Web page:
What is the future of Lean management when some of its leading proponents construct an alternate reality in which Lean transformation processes are claimed to be fail-safe? Perhaps Lean is unlike anything else in existence, given to us fully formed by its creator, and, in some magical or occult way, is not subject to failure. The earthly reality is that Lean management has succumbed to the business logic that success is a given in any endeavor undertaken merely because business has undertaken the endeavor. The fact-based world of Lean management has now entered the realm of philosophical realism. Senses have been muted in favor of the construction of a more acceptable picture of reality where any improvement made using Lean is a success. The question is why do they alter the facts to fit their views?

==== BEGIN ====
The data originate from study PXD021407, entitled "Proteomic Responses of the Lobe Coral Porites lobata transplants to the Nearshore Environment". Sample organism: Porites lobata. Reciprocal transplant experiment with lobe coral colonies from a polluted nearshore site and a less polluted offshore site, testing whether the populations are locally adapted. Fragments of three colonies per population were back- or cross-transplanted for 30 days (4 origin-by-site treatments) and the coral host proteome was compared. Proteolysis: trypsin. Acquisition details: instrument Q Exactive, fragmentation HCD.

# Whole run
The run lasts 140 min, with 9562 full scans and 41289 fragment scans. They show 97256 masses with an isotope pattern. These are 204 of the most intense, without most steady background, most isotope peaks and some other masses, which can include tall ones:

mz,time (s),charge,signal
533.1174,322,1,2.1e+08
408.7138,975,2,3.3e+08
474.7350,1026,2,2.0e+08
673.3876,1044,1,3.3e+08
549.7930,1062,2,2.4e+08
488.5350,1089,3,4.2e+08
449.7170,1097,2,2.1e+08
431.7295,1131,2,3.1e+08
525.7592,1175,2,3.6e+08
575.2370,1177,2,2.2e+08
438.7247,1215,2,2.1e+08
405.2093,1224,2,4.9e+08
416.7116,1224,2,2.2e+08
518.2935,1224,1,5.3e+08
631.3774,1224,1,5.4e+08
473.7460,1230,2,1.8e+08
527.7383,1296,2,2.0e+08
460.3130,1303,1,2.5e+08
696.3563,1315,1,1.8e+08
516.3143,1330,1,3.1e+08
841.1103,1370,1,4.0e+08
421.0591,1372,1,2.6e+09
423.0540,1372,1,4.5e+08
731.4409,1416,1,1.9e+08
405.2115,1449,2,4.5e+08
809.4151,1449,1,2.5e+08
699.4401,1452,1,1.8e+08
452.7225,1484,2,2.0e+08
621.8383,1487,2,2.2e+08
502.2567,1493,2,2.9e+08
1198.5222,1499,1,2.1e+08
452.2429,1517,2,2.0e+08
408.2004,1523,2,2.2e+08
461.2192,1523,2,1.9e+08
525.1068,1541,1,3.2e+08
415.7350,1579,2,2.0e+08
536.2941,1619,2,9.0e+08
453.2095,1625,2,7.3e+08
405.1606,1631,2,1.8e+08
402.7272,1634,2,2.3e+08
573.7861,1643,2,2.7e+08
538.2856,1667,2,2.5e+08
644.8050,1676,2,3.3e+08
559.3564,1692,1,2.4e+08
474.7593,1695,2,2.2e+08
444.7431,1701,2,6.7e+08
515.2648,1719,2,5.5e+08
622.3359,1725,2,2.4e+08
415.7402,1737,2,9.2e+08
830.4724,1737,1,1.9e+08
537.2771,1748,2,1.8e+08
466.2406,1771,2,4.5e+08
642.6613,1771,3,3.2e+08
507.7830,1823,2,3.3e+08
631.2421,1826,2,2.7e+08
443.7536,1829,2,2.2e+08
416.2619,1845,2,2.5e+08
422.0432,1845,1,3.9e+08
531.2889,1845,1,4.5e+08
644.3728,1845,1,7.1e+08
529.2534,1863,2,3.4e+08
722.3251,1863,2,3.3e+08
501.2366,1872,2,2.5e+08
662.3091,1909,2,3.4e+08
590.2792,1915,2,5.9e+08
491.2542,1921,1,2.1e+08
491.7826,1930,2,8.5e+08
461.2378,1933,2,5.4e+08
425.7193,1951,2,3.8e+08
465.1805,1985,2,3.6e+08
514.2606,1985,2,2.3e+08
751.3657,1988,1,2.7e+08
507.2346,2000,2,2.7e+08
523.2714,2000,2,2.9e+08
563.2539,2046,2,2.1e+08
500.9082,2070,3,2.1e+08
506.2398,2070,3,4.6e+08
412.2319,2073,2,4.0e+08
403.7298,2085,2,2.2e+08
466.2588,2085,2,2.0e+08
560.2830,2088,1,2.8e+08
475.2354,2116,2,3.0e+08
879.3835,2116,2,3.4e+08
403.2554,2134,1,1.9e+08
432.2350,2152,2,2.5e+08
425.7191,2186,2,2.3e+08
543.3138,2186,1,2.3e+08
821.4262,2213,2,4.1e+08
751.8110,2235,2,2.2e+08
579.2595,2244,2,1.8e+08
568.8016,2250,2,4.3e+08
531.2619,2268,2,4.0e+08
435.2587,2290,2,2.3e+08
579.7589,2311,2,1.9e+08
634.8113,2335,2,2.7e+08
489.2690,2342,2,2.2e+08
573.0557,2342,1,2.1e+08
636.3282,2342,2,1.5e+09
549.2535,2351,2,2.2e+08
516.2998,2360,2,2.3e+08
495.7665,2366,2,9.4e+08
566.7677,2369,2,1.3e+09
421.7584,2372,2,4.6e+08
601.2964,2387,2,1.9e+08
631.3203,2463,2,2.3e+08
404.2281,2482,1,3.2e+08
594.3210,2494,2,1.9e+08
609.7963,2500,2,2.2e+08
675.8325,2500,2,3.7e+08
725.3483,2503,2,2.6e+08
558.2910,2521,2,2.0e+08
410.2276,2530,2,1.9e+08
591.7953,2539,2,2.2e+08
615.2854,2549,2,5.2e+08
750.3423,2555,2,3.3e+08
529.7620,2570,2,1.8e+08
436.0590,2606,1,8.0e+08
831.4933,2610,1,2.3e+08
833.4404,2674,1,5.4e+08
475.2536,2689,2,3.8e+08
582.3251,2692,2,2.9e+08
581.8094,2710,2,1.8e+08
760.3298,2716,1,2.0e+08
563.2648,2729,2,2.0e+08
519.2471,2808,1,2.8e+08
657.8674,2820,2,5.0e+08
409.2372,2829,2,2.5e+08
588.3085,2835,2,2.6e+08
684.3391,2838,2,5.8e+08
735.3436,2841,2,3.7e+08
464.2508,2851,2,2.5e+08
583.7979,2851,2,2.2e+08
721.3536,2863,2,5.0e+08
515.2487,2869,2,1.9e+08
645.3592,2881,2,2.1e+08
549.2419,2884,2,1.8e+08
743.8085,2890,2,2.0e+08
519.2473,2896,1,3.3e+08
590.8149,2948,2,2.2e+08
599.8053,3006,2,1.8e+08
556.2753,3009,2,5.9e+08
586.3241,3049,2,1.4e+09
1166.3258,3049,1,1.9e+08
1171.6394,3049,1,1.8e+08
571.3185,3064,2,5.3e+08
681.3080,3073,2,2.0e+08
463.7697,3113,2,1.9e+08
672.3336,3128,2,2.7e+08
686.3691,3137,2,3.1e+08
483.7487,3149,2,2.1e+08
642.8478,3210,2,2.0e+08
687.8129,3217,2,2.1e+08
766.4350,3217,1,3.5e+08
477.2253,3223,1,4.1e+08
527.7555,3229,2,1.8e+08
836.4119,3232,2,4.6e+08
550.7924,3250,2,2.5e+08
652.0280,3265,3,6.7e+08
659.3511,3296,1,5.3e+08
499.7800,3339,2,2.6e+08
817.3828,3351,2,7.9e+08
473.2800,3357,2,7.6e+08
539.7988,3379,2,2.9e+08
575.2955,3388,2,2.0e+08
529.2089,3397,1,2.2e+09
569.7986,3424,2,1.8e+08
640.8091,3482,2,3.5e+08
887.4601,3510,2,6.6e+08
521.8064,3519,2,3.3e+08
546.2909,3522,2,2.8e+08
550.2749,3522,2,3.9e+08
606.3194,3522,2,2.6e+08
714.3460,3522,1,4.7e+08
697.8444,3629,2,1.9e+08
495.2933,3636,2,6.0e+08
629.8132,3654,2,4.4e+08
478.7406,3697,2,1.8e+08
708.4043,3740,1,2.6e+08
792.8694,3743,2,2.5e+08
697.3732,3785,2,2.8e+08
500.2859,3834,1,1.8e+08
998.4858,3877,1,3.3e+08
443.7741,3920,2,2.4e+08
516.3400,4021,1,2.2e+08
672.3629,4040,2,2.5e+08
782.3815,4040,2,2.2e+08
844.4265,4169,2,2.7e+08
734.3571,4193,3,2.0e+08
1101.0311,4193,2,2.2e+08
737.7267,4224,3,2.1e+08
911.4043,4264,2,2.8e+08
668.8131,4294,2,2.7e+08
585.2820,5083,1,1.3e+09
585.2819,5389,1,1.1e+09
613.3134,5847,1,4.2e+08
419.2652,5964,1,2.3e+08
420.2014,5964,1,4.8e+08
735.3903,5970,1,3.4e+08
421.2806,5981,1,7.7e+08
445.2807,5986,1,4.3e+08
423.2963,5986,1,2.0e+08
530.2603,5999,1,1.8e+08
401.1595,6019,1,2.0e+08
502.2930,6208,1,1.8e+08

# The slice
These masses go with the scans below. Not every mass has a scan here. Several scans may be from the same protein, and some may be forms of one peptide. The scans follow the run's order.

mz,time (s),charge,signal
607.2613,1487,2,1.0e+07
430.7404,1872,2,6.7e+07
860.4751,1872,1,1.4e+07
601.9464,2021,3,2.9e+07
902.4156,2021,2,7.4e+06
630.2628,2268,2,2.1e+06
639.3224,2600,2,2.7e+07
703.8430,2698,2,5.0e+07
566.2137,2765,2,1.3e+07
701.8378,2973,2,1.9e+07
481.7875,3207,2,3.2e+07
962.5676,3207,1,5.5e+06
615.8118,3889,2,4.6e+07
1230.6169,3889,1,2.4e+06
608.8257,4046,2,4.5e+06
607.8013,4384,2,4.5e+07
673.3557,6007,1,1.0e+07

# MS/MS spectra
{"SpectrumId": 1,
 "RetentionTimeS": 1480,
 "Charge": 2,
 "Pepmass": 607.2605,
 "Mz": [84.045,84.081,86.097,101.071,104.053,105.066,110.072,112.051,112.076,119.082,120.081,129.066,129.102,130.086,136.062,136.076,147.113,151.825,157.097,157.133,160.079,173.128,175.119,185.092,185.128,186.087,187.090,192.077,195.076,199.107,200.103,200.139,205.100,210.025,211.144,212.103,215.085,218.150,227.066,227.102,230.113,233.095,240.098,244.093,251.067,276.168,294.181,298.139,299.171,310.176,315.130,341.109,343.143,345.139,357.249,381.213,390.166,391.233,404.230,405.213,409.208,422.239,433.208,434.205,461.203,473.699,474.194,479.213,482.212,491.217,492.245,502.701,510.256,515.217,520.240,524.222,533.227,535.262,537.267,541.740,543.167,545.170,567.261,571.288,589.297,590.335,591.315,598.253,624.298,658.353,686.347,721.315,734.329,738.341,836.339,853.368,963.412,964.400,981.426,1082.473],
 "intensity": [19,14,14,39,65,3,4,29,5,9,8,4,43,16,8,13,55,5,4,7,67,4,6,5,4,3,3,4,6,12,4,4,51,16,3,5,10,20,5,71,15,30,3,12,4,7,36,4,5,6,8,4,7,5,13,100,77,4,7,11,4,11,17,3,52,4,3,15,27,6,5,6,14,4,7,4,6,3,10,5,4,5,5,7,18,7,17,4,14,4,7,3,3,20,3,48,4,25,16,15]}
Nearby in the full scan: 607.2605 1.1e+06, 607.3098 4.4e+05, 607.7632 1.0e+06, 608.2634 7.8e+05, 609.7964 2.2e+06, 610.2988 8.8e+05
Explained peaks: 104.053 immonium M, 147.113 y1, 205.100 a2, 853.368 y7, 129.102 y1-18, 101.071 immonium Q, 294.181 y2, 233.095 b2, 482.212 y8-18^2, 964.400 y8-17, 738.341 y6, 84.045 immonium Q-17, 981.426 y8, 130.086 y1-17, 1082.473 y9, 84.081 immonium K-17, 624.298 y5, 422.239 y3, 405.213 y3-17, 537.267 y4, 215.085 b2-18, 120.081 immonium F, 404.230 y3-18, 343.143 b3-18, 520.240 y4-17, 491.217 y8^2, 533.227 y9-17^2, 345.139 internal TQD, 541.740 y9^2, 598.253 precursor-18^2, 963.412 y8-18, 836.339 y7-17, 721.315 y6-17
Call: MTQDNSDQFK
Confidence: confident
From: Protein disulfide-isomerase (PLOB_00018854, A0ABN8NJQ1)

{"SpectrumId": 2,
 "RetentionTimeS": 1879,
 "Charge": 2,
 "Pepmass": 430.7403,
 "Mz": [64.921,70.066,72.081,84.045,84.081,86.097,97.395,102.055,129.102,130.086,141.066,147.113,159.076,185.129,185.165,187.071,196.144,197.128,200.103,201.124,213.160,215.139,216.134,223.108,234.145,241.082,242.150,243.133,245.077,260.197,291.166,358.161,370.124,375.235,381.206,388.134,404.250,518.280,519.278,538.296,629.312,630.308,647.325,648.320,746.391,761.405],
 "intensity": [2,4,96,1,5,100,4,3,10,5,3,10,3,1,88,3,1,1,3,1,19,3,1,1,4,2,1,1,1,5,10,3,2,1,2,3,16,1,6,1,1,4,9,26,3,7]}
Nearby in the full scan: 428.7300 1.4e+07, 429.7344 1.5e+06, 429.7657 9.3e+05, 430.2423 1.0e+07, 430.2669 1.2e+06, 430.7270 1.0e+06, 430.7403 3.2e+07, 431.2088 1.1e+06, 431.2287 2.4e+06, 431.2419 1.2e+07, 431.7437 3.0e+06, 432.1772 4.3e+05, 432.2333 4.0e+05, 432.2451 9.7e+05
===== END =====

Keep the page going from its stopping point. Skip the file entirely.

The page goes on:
Cognitive biases such as this are commonly found in business. Leaders, being success-oriented, minimize or ignore problems. This is a long-standing tradition in business that nearly everyone is familiar with. We all have been part of a disastrous project, program, initiative or other activity that senior management declared to be a success. And we rightly laughed at the absurdity of that claim because the facts shouted otherwise. If not corrected, cognitive biases eventually lead to enormous real-world problems and possibly ruin. All you have to do is think of disasters such as these which harmed or killed many people: Boeing 737 Max development program, Wells Fargo’s culture of fraud, Equifax’s data breach, General Electric’s stunning downfall, the Morandi bridge failure, BP oil well explosion, and defective Takata airbags. Under the spell of cognitive biases, improvement is possible only after disaster strikes.